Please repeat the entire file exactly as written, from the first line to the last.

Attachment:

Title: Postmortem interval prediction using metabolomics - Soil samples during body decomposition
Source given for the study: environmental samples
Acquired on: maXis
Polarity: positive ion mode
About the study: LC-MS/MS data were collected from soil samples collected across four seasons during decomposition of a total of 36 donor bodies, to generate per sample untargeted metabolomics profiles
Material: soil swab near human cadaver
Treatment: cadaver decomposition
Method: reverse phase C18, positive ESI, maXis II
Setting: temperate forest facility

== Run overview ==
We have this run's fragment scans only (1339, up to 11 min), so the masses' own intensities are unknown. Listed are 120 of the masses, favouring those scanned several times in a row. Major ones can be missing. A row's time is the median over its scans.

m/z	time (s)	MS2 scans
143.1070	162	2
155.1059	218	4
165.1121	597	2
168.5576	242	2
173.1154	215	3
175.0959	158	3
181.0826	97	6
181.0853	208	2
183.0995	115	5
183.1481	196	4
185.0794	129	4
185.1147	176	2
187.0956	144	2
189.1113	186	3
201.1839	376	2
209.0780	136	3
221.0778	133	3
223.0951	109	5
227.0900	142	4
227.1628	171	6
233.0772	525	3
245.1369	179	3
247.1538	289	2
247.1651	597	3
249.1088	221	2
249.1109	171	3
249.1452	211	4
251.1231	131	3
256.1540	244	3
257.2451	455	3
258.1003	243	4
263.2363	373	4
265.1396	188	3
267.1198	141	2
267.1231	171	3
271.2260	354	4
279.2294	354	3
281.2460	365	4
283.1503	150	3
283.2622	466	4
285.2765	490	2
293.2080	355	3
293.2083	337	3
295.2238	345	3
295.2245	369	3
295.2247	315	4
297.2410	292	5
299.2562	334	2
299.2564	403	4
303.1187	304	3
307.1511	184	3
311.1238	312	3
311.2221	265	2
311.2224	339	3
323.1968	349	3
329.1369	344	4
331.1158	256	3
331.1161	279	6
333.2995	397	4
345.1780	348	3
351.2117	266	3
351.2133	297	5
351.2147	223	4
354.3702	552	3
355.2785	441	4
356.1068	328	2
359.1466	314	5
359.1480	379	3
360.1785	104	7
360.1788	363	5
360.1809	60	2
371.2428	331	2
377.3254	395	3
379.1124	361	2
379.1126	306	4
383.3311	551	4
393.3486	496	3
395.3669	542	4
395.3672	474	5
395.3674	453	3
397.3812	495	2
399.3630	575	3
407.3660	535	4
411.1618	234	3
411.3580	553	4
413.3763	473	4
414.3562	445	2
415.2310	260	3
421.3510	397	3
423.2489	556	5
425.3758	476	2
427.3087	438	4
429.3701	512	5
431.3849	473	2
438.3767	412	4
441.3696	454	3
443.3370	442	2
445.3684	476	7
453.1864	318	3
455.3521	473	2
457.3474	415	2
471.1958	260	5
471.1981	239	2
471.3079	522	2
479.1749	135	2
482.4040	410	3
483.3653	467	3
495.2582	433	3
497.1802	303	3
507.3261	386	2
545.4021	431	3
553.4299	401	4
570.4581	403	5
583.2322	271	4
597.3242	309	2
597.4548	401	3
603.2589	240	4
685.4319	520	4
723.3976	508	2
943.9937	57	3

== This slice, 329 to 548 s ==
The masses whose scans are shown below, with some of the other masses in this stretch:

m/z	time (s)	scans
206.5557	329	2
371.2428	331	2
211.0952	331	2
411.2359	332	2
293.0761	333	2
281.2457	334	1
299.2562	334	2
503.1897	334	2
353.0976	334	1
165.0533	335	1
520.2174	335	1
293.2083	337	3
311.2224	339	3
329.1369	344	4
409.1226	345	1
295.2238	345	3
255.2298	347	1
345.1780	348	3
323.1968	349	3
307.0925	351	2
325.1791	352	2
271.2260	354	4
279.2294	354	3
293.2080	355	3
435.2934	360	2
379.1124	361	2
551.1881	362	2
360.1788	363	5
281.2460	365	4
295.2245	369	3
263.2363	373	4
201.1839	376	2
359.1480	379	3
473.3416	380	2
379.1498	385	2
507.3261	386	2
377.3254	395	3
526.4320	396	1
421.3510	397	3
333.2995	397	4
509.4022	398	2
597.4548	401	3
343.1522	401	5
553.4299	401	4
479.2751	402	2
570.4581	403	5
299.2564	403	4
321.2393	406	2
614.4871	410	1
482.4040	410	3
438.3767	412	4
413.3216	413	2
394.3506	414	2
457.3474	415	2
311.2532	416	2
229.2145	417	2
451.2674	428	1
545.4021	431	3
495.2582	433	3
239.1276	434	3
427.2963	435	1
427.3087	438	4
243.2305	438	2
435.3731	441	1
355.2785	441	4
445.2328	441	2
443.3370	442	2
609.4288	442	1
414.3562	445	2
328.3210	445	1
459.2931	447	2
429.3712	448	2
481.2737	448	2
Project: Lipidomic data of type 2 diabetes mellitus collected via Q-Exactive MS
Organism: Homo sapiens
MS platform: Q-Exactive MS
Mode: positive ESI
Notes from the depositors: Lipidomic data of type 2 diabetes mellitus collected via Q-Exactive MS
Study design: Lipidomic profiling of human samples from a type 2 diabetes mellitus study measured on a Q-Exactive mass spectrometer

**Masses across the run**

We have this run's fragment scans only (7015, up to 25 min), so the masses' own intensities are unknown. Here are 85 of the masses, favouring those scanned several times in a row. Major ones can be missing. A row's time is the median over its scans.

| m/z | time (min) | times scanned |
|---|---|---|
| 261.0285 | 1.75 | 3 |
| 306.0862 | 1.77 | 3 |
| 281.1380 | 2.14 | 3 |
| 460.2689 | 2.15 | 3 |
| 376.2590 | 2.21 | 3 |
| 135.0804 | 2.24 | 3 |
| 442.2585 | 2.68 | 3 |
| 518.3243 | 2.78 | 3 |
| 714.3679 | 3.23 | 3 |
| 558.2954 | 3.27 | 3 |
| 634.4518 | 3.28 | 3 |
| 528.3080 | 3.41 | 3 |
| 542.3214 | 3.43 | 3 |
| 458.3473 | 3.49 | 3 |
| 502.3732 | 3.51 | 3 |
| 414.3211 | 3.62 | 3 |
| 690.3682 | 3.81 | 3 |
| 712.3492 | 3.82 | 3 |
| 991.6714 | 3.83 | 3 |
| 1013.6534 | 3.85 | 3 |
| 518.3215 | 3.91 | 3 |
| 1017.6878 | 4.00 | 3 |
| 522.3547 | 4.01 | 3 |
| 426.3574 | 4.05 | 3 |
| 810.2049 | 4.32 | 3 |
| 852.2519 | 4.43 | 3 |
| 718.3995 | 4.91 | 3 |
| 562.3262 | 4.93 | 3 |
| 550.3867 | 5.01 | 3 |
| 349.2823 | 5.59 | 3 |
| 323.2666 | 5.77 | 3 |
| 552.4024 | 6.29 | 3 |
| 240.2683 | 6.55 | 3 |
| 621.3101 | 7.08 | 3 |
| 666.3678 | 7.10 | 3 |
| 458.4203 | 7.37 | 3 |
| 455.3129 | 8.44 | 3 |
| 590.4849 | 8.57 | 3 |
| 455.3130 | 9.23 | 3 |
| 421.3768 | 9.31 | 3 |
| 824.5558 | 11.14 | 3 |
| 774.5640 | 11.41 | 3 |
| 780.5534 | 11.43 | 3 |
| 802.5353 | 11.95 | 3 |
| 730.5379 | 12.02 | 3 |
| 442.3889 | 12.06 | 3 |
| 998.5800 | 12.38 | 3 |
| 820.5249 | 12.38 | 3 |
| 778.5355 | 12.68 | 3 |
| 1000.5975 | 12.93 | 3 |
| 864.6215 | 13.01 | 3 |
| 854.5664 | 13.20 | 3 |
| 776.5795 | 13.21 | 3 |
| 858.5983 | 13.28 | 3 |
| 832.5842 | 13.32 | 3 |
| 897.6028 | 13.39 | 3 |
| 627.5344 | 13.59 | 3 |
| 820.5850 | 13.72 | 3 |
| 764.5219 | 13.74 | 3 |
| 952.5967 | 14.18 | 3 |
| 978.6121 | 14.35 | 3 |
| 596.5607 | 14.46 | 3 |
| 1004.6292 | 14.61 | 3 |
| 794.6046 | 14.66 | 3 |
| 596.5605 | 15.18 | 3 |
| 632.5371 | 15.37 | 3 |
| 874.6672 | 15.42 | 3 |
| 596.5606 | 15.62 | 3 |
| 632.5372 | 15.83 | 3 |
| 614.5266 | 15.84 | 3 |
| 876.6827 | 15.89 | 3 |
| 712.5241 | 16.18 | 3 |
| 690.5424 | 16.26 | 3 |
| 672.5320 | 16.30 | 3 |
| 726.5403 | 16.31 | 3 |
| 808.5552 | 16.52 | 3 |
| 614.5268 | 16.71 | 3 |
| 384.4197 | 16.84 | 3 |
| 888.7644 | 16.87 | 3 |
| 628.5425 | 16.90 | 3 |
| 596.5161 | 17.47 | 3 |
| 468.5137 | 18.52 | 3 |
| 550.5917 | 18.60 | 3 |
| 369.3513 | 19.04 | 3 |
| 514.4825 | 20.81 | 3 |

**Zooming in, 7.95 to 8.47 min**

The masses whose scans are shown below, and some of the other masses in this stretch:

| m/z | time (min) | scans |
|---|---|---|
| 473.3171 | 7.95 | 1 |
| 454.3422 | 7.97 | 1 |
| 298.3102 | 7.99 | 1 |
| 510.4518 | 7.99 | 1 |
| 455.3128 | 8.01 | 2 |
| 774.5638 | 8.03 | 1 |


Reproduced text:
Title: Postmortem interval prediction using metabolomics - Soil samples during body decomposition
Source given for the study: environmental samples
Acquired on: maXis
Polarity: positive ion mode
About the study: LC-MS/MS data were collected from soil samples collected across four seasons during decomposition of a total of 36 donor bodies, to generate per sample untargeted metabolomics profiles
Material: soil swab near human cadaver
Treatment: cadaver decomposition
Method: reverse phase C18, positive ESI, maXis II
Setting: temperate forest facility

== Run overview ==
We have this run's fragment scans only (1339, up to 11 min), so the masses' own intensities are unknown. Listed are 120 of the masses, favouring those scanned several times in a row. Major ones can be missing. A row's time is the median over its scans.

m/z	time (s)	MS2 scans
143.1070	162	2
155.1059	218	4
165.1121	597	2
168.5576	242	2
173.1154	215	3
175.0959	158	3
181.0826	97	6
181.0853	208	2
183.0995	115	5
183.1481	196	4
185.0794	129	4
185.1147	176	2
187.0956	144	2
189.1113	186	3
201.1839	376	2
209.0780	136	3
221.0778	133	3
223.0951	109	5
227.0900	142	4
227.1628	171	6
233.0772	525	3
245.1369	179	3
247.1538	289	2
247.1651	597	3
249.1088	221	2
249.1109	171	3
249.1452	211	4
251.1231	131	3
256.1540	244	3
257.2451	455	3
258.1003	243	4
263.2363	373	4
265.1396	188	3
267.1198	141	2
267.1231	171	3
271.2260	354	4
279.2294	354	3
281.2460	365	4
283.1503	150	3
283.2622	466	4
285.2765	490	2
293.2080	355	3
293.2083	337	3
295.2238	345	3
295.2245	369	3
295.2247	315	4
297.2410	292	5
299.2562	334	2
299.2564	403	4
303.1187	304	3
307.1511	184	3
311.1238	312	3
311.2221	265	2
311.2224	339	3
323.1968	349	3
329.1369	344	4
331.1158	256	3
331.1161	279	6
333.2995	397	4
345.1780	348	3
351.2117	266	3
351.2133	297	5
351.2147	223	4
354.3702	552	3
355.2785	441	4
356.1068	328	2
359.1466	314	5
359.1480	379	3
360.1785	104	7
360.1788	363	5
360.1809	60	2
371.2428	331	2
377.3254	395	3
379.1124	361	2
379.1126	306	4
383.3311	551	4
393.3486	496	3
395.3669	542	4
395.3672	474	5
395.3674	453	3
397.3812	495	2
399.3630	575	3
407.3660	535	4
411.1618	234	3
411.3580	553	4
413.3763	473	4
414.3562	445	2
415.2310	260	3
421.3510	397	3
423.2489	556	5
425.3758	476	2
427.3087	438	4
429.3701	512	5
431.3849	473	2
438.3767	412	4
441.3696	454	3
443.3370	442	2
445.3684	476	7
453.1864	318	3
455.3521	473	2
457.3474	415	2
471.1958	260	5
471.1981	239	2
471.3079	522	2
479.1749	135	2
482.4040	410	3
483.3653	467	3
495.2582	433	3
497.1802	303	3
507.3261	386	2
545.4021	431	3
553.4299	401	4
570.4581	403	5
583.2322	271	4
597.3242	309	2
597.4548	401	3
603.2589	240	4
685.4319	520	4
723.3976	508	2
943.9937	57	3

== This slice, 329 to 548 s ==
The masses whose scans are shown below, with some of the other masses in this stretch:

m/z	time (s)	scans
206.5557	329	2
371.2428	331	2
211.0952	331	2
411.2359	332	2
293.0761	333	2
281.2457	334	1
299.2562	334	2
503.1897	334	2
353.0976	334	1
165.0533	335	1
520.2174	335	1
293.2083	337	3
311.2224	339	3
329.1369	344	4
409.1226	345	1
295.2238	345	3
255.2298	347	1
345.1780	348	3
323.1968	349	3
307.0925	351	2
325.1791	352	2
271.2260	354	4
279.2294	354	3
293.2080	355	3
435.2934	360	2
379.1124	361	2
551.1881	362	2
360.1788	363	5
281.2460	365	4
295.2245	369	3
263.2363	373	4
201.1839	376	2
359.1480	379	3
473.3416	380	2
379.1498	385	2
507.3261	386	2
377.3254	395	3
526.4320	396	1
421.3510	397	3
333.2995	397	4
509.4022	398	2
597.4548	401	3
343.1522	401	5
553.4299	401	4
479.2751	402	2
570.4581	403	5
299.2564	403	4
321.2393	406	2
614.4871	410	1
482.4040	410	3
438.3767	412	4
413.3216	413	2
394.3506	414	2
457.3474	415	2
311.2532	416	2
229.2145	417	2
451.2674	428	1
545.4021	431	3
495.2582	433	3
239.1276	434	3
427.2963	435	1
427.3087	438	4
243.2305	438	2
435.3731	441	1
355.2785	441	4
445.2328	441	2
443.3370	442	2
609.4288	442	1
414.3562	445	2
328.3210	445	1
459.2931	447	2
429.3712	448	2
481.2737	448	2
Project: Lipidomic data of type 2 diabetes mellitus collected via Q-Exactive MS
Organism: Homo sapiens
MS platform: Q-Exactive MS
Mode: positive ESI
Notes from the depositors: Lipidomic data of type 2 diabetes mellitus collected via Q-Exactive MS
Study design: Lipidomic profiling of human samples from a type 2 diabetes mellitus study measured on a Q-Exactive mass spectrometer

**Masses across the run**

We have this run's fragment scans only (7015, up to 25 min), so the masses' own intensities are unknown. Here are 85 of the masses, favouring those scanned several times in a row. Major ones can be missing. A row's time is the median over its scans.

| m/z | time (min) | times scanned |
|---|---|---|
| 261.0285 | 1.75 | 3 |
| 306.0862 | 1.77 | 3 |
| 281.1380 | 2.14 | 3 |
| 460.2689 | 2.15 | 3 |
| 376.2590 | 2.21 | 3 |
| 135.0804 | 2.24 | 3 |
| 442.2585 | 2.68 | 3 |
| 518.3243 | 2.78 | 3 |
| 714.3679 | 3.23 | 3 |
| 558.2954 | 3.27 | 3 |
| 634.4518 | 3.28 | 3 |
| 528.3080 | 3.41 | 3 |
| 542.3214 | 3.43 | 3 |
| 458.3473 | 3.49 | 3 |
| 502.3732 | 3.51 | 3 |
| 414.3211 | 3.62 | 3 |
| 690.3682 | 3.81 | 3 |
| 712.3492 | 3.82 | 3 |
| 991.6714 | 3.83 | 3 |
| 1013.6534 | 3.85 | 3 |
| 518.3215 | 3.91 | 3 |
| 1017.6878 | 4.00 | 3 |
| 522.3547 | 4.01 | 3 |
| 426.3574 | 4.05 | 3 |
| 810.2049 | 4.32 | 3 |
| 852.2519 | 4.43 | 3 |
| 718.3995 | 4.91 | 3 |
| 562.3262 | 4.93 | 3 |
| 550.3867 | 5.01 | 3 |
| 349.2823 | 5.59 | 3 |
| 323.2666 | 5.77 | 3 |
| 552.4024 | 6.29 | 3 |
| 240.2683 | 6.55 | 3 |
| 621.3101 | 7.08 | 3 |
| 666.3678 | 7.10 | 3 |
| 458.4203 | 7.37 | 3 |
| 455.3129 | 8.44 | 3 |
| 590.4849 | 8.57 | 3 |
| 455.3130 | 9.23 | 3 |
| 421.3768 | 9.31 | 3 |
| 824.5558 | 11.14 | 3 |
| 774.5640 | 11.41 | 3 |
| 780.5534 | 11.43 | 3 |
| 802.5353 | 11.95 | 3 |
| 730.5379 | 12.02 | 3 |
| 442.3889 | 12.06 | 3 |
| 998.5800 | 12.38 | 3 |
| 820.5249 | 12.38 | 3 |
| 778.5355 | 12.68 | 3 |
| 1000.5975 | 12.93 | 3 |
| 864.6215 | 13.01 | 3 |
| 854.5664 | 13.20 | 3 |
| 776.5795 | 13.21 | 3 |
| 858.5983 | 13.28 | 3 |
| 832.5842 | 13.32 | 3 |
| 897.6028 | 13.39 | 3 |
| 627.5344 | 13.59 | 3 |
| 820.5850 | 13.72 | 3 |
| 764.5219 | 13.74 | 3 |
| 952.5967 | 14.18 | 3 |
| 978.6121 | 14.35 | 3 |
| 596.5607 | 14.46 | 3 |
| 1004.6292 | 14.61 | 3 |
| 794.6046 | 14.66 | 3 |
| 596.5605 | 15.18 | 3 |
| 632.5371 | 15.37 | 3 |
| 874.6672 | 15.42 | 3 |
| 596.5606 | 15.62 | 3 |
| 632.5372 | 15.83 | 3 |
| 614.5266 | 15.84 | 3 |
| 876.6827 | 15.89 | 3 |
| 712.5241 | 16.18 | 3 |
| 690.5424 | 16.26 | 3 |
| 672.5320 | 16.30 | 3 |
| 726.5403 | 16.31 | 3 |
| 808.5552 | 16.52 | 3 |
| 614.5268 | 16.71 | 3 |
| 384.4197 | 16.84 | 3 |
| 888.7644 | 16.87 | 3 |
| 628.5425 | 16.90 | 3 |
| 596.5161 | 17.47 | 3 |
| 468.5137 | 18.52 | 3 |
| 550.5917 | 18.60 | 3 |
| 369.3513 | 19.04 | 3 |
| 514.4825 | 20.81 | 3 |

**Zooming in, 7.95 to 8.47 min**

The masses whose scans are shown below, and some of the other masses in this stretch:

| m/z | time (min) | scans |
|---|---|---|
| 473.3171 | 7.95 | 1 |
| 454.3422 | 7.97 | 1 |
| 298.3102 | 7.99 | 1 |
| 510.4518 | 7.99 | 1 |
| 455.3128 | 8.01 | 2 |
| 774.5638 | 8.03 | 1 |